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Page Twenty - One

THE CONFESSIONAL

The typical confessional is like three small adjacent closets, each with a door. Each cubicle is barely big enough for a large person. The priest sits on a bench in the middle cubicle and the Catholic penitents kneel in the cubicles on either side. The priest slides open a panel to listen to the penitent, rotating side to side. It is dark in the confessional. “Bless me, Father, for I have sinned” the penitent begins, and then confesses his sins to the priest. The priest gives the penitent a penance (perhaps ten Hail Marys or five Our Fathers or whatever) and then declares, “Te absolvo” (“I forgive you”).

HISTORY

The confessional was a thirteenth century invention. Previous to this the priest and the penitent had to find a dark, private corner in the church and this was a cause of great temptation when the penitent was a woman.

PROBLEMS WITH THE CONFESSIONAL

Imagine the humiliation suffered by the wife who commits a lustful sin, whether in conduct or in thought, and has to enter the confessional to give a report of her sin to an unmarried man. Like (imaginary) Judy......

Judy hates the confessional. She can still remember her first confession as a seven year old, entering that dreadful box, speaking her dark sins into darkness, knowing a man in black on the other side was hearing about the times she called Tommy a rotten egg, and all the cookies she stole, and the time she pretended to be sick so she wouldn’t have to help with dishes. As a married woman, Judy tried very hard to avoid serious transgressions, the dread of the confessional a major factor in keeping her in check. The CC requires her to go to confession at least once a year regardless, but confessing little sins, like impatience toward the kids or feelings of jealousy, was tolerable. But this time she slipped and committed what the CC might consider a mortal sin. A moment of weakness and now Judy must pay dearly. She must suffer the ultimate humiliation. She is forced to disclose a terribly personal matter in a dark box to an unmarried man.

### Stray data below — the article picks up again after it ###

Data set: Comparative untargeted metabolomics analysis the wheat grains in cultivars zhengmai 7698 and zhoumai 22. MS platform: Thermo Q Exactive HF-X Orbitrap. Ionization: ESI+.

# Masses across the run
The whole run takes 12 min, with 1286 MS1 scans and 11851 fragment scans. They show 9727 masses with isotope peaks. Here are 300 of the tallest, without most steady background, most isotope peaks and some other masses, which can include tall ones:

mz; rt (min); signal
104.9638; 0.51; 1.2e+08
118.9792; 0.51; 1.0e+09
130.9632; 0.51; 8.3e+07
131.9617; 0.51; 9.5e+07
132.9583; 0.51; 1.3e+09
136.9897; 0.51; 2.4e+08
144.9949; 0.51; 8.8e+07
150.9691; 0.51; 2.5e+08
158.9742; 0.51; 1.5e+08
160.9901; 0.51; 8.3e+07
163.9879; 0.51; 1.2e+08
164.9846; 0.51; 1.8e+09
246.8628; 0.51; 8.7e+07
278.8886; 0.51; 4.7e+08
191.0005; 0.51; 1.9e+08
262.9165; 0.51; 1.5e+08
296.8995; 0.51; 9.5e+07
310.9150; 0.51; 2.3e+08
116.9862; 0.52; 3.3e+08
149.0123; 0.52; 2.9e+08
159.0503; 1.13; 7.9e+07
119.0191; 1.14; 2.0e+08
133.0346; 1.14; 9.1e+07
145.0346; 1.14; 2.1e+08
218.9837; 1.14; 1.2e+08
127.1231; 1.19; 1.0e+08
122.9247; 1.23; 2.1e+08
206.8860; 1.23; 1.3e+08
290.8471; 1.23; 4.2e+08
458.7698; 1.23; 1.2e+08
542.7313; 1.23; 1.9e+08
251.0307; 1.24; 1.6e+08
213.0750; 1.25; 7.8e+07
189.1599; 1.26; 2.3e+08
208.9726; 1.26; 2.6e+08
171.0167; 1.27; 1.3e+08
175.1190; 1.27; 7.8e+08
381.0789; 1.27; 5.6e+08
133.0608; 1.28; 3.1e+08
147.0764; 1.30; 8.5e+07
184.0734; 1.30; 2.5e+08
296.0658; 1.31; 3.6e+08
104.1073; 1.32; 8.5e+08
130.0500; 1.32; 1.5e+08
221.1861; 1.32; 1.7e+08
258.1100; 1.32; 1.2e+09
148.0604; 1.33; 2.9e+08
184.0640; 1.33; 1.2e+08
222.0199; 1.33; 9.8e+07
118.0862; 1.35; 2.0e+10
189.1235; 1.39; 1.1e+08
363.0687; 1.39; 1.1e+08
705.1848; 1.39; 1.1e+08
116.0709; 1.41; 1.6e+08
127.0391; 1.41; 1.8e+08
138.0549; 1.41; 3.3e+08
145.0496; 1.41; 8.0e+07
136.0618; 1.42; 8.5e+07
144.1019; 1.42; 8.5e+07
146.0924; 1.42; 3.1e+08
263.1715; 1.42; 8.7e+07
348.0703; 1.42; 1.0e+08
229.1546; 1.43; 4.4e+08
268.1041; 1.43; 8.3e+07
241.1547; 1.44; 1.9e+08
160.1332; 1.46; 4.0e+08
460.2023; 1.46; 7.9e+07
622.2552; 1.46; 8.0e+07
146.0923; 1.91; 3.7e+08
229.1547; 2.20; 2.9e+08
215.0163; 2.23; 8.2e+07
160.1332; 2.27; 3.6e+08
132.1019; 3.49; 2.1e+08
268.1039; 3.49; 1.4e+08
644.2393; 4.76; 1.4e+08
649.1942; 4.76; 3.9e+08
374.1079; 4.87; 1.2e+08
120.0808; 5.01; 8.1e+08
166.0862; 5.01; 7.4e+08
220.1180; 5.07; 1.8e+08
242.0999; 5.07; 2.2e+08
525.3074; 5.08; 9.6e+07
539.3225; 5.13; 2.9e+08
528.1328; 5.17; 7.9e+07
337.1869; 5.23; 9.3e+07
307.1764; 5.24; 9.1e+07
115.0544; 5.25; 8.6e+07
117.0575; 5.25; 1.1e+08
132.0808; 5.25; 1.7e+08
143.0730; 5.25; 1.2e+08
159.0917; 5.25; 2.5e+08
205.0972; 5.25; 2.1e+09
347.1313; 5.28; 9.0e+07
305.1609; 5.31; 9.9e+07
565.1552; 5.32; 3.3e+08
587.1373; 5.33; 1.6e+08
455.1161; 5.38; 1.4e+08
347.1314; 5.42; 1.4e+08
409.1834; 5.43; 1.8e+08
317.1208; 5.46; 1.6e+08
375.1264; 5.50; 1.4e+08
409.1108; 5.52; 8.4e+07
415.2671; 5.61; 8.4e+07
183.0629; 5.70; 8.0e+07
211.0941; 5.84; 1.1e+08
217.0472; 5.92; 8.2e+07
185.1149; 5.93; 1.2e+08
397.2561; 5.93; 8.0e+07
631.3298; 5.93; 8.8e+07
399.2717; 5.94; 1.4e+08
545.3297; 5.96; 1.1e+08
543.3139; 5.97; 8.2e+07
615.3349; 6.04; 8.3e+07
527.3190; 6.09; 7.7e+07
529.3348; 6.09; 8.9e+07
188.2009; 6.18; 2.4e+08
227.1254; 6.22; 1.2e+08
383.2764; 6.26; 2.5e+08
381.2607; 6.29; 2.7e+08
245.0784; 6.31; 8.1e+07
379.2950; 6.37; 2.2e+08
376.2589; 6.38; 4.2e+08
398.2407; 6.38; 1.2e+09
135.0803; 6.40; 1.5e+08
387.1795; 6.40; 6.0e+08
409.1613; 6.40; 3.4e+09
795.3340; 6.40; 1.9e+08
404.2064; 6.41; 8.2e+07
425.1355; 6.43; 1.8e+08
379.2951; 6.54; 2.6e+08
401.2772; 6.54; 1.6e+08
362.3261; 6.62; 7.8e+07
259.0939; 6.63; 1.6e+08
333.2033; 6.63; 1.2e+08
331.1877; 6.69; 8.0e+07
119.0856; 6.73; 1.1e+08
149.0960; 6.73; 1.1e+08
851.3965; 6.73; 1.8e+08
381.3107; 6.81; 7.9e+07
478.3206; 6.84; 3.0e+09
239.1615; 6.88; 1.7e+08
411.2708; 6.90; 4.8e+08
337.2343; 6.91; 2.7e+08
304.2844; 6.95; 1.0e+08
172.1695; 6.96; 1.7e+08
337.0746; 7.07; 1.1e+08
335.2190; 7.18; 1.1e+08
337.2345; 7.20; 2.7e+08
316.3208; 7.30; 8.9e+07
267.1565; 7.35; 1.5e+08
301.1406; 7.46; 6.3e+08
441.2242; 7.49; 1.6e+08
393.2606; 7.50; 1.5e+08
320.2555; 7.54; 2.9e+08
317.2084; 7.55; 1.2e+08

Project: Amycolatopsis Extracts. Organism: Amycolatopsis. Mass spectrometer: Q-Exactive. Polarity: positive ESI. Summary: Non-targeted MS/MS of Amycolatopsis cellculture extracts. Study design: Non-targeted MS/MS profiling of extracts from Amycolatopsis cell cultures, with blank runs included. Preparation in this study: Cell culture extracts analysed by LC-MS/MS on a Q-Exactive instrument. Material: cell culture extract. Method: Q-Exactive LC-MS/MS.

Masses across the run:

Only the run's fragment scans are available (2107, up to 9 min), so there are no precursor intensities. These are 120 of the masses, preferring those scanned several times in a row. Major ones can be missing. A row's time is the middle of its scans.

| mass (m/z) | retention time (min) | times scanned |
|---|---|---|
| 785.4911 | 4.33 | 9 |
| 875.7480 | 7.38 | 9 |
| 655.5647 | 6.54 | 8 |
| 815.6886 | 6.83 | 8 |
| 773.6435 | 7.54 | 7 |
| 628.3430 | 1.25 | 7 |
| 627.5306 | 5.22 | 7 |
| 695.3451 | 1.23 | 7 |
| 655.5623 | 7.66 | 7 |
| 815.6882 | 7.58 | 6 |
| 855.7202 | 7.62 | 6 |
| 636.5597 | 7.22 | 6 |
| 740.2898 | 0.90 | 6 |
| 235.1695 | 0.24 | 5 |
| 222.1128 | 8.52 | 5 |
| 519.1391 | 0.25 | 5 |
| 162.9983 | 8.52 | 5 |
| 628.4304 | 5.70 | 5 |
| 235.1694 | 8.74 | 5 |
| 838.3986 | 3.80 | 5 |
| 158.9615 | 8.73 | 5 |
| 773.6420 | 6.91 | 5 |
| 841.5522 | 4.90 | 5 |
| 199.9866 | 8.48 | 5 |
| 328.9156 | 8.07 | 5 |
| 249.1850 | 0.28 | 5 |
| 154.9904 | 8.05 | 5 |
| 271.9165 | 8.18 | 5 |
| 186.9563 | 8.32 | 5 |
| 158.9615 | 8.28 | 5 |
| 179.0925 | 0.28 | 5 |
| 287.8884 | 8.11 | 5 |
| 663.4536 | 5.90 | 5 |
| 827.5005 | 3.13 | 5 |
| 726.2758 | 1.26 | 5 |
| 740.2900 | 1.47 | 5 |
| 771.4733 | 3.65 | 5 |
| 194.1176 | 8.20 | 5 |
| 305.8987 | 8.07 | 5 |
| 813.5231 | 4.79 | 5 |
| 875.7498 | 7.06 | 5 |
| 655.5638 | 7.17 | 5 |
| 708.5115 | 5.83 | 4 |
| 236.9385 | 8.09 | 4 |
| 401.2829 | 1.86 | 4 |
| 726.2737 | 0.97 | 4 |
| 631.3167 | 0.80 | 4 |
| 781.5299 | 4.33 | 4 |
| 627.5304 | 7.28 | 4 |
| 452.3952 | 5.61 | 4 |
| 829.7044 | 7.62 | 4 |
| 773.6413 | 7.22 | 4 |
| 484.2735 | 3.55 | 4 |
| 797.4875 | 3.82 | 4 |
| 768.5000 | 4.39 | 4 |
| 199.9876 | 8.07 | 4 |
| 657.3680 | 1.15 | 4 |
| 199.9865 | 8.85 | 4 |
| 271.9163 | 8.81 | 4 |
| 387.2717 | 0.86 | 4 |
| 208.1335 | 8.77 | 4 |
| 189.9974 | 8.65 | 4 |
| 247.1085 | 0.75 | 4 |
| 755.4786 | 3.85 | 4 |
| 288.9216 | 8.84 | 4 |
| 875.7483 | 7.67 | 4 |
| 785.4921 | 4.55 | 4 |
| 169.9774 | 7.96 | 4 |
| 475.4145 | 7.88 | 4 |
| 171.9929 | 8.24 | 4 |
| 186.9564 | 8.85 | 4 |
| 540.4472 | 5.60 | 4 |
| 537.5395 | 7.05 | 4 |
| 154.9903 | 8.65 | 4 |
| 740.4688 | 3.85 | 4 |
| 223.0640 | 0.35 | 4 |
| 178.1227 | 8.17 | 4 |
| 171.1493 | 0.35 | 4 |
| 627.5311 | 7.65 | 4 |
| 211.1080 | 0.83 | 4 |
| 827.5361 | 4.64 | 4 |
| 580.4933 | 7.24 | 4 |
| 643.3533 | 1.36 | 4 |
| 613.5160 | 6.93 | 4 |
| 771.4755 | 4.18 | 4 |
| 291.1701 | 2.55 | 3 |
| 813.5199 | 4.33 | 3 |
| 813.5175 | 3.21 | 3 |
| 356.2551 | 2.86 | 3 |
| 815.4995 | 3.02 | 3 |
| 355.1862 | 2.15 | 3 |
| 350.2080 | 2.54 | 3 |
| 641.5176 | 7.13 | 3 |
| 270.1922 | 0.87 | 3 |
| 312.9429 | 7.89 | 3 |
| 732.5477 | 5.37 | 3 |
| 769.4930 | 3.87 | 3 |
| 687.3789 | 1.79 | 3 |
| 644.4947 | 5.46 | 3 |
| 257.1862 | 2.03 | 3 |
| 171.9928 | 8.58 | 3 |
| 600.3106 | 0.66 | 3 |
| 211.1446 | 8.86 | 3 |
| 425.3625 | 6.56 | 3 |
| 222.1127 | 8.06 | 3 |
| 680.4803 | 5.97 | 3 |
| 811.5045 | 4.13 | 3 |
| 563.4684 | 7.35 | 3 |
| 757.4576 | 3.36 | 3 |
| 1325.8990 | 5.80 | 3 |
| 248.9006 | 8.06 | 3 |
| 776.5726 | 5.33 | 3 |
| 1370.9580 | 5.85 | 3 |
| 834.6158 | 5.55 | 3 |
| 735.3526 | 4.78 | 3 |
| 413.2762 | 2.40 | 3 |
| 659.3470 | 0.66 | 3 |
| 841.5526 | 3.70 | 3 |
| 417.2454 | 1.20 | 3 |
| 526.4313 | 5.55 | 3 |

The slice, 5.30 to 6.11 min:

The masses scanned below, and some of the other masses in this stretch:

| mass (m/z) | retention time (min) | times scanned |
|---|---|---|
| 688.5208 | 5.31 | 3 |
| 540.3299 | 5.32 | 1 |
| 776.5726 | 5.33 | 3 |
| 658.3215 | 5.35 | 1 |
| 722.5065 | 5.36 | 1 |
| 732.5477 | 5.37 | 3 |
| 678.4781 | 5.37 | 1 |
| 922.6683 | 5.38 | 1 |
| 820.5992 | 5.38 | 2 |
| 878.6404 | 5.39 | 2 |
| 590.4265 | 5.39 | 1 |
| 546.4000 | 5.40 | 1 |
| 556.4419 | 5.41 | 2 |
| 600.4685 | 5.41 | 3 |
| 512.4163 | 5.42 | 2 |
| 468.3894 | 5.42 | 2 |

Judy is trapped. If she does not confess her sin to a priest who alone, she has been taught since childhood, has power to forgive her sins, she risks eternal damnation. And she will never be able to receive Communion on Sunday. It is so embarrassing sitting in the pew while everyone else lines up for Communion. What will her children think? What great sin has Mommy done that she can’t receive communion? What are others imagining?

So she has to go to confession. She must enter that dark box, kneel in contrition and await the dreaded panel to slide open. She has already confessed her sin to God, but that won’t suffice. The priest must hear. She must share her dark secret with an unmarried man. Waiting, waiting for that panel to slide open.

She hears the muffled voice of Father Whoever talking to the penitent on the other side...something about trying harder to avoid occasions of temptation and being more tolerant with others. Waiting, waiting. She picked her confessor carefully. Father Whoever is past middle-aged, and if she lowers her voice just so, and spoke in an unusually slow and deliberate manner, he might not recognize her. She didn’t think he would probe like some priests, demanding to know every detail, more curious than concerned. Or worse yet, becoming aroused. The stories she has heard! Waiting, waiting. Oh God, I hope he doesn’t recognize me!

Suddenly the panel slides open. Only a few inches of space and a thin screen separate her from the man in black. Under no other circumstance would she ever be in a dark place whispering intimate secrets in the ear of a man. But this is a Catholic priest, and so it is right, and it is required. Or so the priests and nuns and Mom and Dad had taught her since childhood. “Bless me, Father, for I have sinned,” she blurts out. Her mouth is dry, her voice raspy, she is tempted to flee. “It is about six months since my last confession. About six weeks ago Bill and I...oh...I mean, my husband and I...were at this party and...well...everyone was drinking a little too much and...”

Judy leaves the confessional abused and angry, less a person than she was ten minutes previous.

 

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